Lifelong screening can be recommended for people with a strong family history of aneurysmal subarachnoid haemorrhage, a Dutch study shows.
There are no formal screening recommendations for family members of those affected by the devastating condition, but the University Medical Center Utrecht has been running an informal program since 1993.
Five-yearly MRI scans are offered from age 18 for people with two or more affected first-degree relatives.
Aneurysms were detected in 51 of 458 (11%) of people at the initial screen and 21 of 261 (8%) at the five-year screen. At 10- and 15-year screening, the yield was 5%.
However, the risk was still not completely eliminated: three patients developed subarachnoid haemorrhage, two of whom had known aneurysms and one with a de novo aneurysm that ruptured three years after her first screen.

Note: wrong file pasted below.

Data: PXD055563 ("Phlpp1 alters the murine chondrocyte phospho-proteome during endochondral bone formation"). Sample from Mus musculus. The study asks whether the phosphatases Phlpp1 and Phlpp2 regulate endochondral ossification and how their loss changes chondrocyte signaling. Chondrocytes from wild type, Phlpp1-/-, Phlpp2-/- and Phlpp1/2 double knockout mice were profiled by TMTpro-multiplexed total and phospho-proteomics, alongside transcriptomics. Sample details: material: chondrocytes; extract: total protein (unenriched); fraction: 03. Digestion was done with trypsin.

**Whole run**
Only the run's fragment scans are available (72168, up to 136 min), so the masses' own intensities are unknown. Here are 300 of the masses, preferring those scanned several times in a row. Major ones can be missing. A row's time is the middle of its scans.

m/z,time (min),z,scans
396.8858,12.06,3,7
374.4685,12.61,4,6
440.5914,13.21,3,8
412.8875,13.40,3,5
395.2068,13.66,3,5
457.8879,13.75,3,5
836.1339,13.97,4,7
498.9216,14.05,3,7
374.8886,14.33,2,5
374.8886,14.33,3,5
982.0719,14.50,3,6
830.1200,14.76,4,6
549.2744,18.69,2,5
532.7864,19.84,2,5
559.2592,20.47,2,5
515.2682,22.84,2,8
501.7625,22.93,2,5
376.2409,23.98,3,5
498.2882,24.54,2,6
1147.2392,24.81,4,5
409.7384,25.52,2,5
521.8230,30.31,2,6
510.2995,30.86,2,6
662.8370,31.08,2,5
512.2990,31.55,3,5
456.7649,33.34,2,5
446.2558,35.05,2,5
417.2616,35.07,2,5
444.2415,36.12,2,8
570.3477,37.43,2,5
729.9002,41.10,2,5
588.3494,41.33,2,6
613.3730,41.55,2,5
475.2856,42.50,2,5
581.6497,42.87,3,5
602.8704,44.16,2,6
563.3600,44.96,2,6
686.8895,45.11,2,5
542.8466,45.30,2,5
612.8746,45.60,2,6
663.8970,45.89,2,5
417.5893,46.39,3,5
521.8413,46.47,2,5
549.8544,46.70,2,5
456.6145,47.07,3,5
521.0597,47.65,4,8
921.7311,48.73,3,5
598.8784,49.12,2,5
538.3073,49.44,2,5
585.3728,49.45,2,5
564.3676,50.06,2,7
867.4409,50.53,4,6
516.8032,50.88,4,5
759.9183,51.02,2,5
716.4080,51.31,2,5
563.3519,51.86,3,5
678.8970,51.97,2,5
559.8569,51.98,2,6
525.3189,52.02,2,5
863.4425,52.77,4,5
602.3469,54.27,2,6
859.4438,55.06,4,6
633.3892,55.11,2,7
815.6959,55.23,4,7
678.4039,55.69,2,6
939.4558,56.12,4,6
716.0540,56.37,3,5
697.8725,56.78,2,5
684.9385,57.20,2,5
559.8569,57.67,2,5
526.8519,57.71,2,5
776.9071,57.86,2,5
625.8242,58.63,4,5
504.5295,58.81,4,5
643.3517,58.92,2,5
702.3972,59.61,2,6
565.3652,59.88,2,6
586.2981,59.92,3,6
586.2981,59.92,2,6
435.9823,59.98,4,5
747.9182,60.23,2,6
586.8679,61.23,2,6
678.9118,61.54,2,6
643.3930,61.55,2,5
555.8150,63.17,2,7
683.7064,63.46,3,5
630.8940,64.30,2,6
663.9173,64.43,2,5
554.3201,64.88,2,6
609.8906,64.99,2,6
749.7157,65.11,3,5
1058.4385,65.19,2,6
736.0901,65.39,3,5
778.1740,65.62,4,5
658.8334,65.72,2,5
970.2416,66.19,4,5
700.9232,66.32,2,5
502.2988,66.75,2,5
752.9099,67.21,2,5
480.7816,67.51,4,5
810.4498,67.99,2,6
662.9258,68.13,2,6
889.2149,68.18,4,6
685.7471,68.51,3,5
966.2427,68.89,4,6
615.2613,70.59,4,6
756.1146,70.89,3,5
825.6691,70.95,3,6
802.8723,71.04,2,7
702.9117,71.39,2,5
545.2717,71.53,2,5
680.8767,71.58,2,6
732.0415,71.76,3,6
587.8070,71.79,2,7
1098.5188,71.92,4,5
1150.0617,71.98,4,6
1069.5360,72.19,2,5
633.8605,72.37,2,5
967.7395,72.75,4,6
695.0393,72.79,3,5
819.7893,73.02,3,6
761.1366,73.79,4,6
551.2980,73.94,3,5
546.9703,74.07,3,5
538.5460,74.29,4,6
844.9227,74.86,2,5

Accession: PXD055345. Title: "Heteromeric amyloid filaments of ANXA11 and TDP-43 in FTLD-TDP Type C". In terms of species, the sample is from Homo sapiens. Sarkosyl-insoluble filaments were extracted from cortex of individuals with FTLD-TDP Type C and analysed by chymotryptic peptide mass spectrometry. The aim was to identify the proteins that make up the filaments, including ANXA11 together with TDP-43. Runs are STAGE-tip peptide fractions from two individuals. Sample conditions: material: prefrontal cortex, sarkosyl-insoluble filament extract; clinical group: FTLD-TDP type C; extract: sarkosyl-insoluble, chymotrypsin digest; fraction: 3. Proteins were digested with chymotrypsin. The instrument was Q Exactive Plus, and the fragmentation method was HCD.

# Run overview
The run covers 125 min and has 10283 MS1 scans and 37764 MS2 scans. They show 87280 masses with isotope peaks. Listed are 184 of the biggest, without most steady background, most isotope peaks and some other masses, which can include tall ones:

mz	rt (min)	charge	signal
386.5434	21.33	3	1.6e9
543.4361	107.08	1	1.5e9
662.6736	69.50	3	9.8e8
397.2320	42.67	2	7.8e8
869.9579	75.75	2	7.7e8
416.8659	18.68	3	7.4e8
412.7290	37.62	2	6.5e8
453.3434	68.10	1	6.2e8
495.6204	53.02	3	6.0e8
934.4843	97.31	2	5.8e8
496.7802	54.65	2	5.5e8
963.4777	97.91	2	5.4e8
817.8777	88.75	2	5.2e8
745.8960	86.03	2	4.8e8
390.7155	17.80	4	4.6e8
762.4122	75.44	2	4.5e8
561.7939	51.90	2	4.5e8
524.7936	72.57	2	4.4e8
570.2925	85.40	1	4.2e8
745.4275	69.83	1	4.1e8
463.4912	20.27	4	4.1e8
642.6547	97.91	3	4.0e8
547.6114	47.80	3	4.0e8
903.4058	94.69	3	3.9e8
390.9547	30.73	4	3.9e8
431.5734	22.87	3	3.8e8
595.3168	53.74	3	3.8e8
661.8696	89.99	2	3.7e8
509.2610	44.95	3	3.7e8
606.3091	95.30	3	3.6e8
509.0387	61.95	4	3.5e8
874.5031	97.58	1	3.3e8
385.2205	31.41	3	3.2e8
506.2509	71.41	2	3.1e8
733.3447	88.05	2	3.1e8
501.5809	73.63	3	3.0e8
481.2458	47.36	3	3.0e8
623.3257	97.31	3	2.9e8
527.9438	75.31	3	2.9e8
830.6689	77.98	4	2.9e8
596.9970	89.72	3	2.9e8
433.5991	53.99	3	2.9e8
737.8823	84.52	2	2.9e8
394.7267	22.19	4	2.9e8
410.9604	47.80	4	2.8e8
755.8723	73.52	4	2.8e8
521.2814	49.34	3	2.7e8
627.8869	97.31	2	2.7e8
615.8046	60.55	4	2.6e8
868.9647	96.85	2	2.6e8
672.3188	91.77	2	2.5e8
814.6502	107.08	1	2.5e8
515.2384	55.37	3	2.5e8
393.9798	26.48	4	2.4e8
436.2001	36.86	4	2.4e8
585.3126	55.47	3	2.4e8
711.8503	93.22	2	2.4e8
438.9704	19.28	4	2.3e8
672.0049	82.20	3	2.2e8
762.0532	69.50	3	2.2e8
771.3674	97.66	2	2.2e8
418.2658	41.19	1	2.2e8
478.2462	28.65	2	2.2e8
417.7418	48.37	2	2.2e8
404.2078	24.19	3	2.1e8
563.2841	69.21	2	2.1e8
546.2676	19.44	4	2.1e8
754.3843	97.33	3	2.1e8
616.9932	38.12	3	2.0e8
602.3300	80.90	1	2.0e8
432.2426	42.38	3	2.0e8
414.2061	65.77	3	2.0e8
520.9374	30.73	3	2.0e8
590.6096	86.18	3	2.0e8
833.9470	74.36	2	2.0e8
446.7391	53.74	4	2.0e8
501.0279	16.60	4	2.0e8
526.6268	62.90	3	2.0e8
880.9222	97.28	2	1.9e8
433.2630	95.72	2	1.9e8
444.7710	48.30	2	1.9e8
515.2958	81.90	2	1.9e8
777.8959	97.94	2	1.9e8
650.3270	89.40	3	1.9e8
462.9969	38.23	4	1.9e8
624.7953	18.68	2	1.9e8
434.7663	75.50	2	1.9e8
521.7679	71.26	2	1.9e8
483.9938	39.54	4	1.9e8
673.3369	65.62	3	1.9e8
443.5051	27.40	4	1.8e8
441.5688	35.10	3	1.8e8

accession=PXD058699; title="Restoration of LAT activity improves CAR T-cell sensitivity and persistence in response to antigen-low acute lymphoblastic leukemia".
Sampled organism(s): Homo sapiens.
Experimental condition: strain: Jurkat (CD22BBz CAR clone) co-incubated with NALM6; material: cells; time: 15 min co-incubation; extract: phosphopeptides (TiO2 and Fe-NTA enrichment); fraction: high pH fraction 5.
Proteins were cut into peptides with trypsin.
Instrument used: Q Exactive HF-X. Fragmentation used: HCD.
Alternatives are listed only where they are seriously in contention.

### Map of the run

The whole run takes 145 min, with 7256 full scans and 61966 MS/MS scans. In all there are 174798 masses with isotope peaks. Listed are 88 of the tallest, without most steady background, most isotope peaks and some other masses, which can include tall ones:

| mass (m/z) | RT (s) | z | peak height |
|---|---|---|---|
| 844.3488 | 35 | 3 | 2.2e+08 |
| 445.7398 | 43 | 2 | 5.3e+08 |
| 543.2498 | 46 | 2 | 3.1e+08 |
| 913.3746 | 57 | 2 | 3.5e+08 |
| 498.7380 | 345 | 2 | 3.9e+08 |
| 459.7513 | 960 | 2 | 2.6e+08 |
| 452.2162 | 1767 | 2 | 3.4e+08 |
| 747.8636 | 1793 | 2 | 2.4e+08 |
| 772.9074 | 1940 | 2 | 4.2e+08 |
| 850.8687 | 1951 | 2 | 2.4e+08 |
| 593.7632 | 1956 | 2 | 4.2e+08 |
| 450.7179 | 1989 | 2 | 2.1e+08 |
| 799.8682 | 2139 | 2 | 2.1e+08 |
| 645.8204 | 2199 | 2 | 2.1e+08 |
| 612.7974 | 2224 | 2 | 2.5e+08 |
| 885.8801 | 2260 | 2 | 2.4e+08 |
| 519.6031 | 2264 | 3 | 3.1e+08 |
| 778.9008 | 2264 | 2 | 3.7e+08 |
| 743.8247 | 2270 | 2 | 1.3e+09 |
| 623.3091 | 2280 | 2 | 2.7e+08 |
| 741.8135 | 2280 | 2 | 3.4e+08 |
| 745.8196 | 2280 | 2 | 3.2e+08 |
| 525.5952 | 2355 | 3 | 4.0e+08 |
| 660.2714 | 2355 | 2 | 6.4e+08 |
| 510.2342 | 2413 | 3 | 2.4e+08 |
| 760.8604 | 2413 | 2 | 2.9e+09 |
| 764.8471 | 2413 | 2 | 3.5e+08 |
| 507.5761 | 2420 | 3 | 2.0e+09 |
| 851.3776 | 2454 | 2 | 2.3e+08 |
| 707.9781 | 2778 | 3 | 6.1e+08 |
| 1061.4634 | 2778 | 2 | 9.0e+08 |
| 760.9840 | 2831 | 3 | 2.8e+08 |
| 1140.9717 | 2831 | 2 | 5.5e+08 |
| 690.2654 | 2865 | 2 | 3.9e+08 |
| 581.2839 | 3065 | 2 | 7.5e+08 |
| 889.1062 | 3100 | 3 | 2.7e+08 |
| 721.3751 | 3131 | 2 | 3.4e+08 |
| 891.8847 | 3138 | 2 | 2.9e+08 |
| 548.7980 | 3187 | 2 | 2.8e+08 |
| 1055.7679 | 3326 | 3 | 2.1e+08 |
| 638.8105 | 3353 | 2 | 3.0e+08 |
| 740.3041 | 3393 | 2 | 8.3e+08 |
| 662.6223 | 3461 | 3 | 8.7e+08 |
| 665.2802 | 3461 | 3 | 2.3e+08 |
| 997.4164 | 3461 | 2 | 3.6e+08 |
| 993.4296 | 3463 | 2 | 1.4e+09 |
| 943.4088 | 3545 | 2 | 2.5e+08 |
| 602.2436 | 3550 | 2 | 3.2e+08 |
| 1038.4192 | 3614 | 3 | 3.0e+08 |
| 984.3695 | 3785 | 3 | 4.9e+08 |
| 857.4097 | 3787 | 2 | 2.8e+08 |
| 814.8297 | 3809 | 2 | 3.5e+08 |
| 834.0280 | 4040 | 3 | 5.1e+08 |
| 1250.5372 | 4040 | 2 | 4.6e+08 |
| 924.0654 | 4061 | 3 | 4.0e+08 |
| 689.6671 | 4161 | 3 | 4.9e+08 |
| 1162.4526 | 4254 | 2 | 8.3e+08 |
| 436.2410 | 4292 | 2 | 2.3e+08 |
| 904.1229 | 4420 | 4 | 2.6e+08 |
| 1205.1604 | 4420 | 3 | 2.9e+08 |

"The key message that can be taken from this study is that it is reasonable to offer screening to the relatives of patients in whom two first-degree family members have had an aneurysmal subarachnoid haemorrhage ... provided proper pre-screening counselling is done and relatives fully understand the consequences and effect that the discovery of an aneurysm might have on their life," an accompanying editorial said.
Around 2000 Australians are known to experience subarachnoid haemorrhage every year — an incidence of 10.3 per 100,000 person-years.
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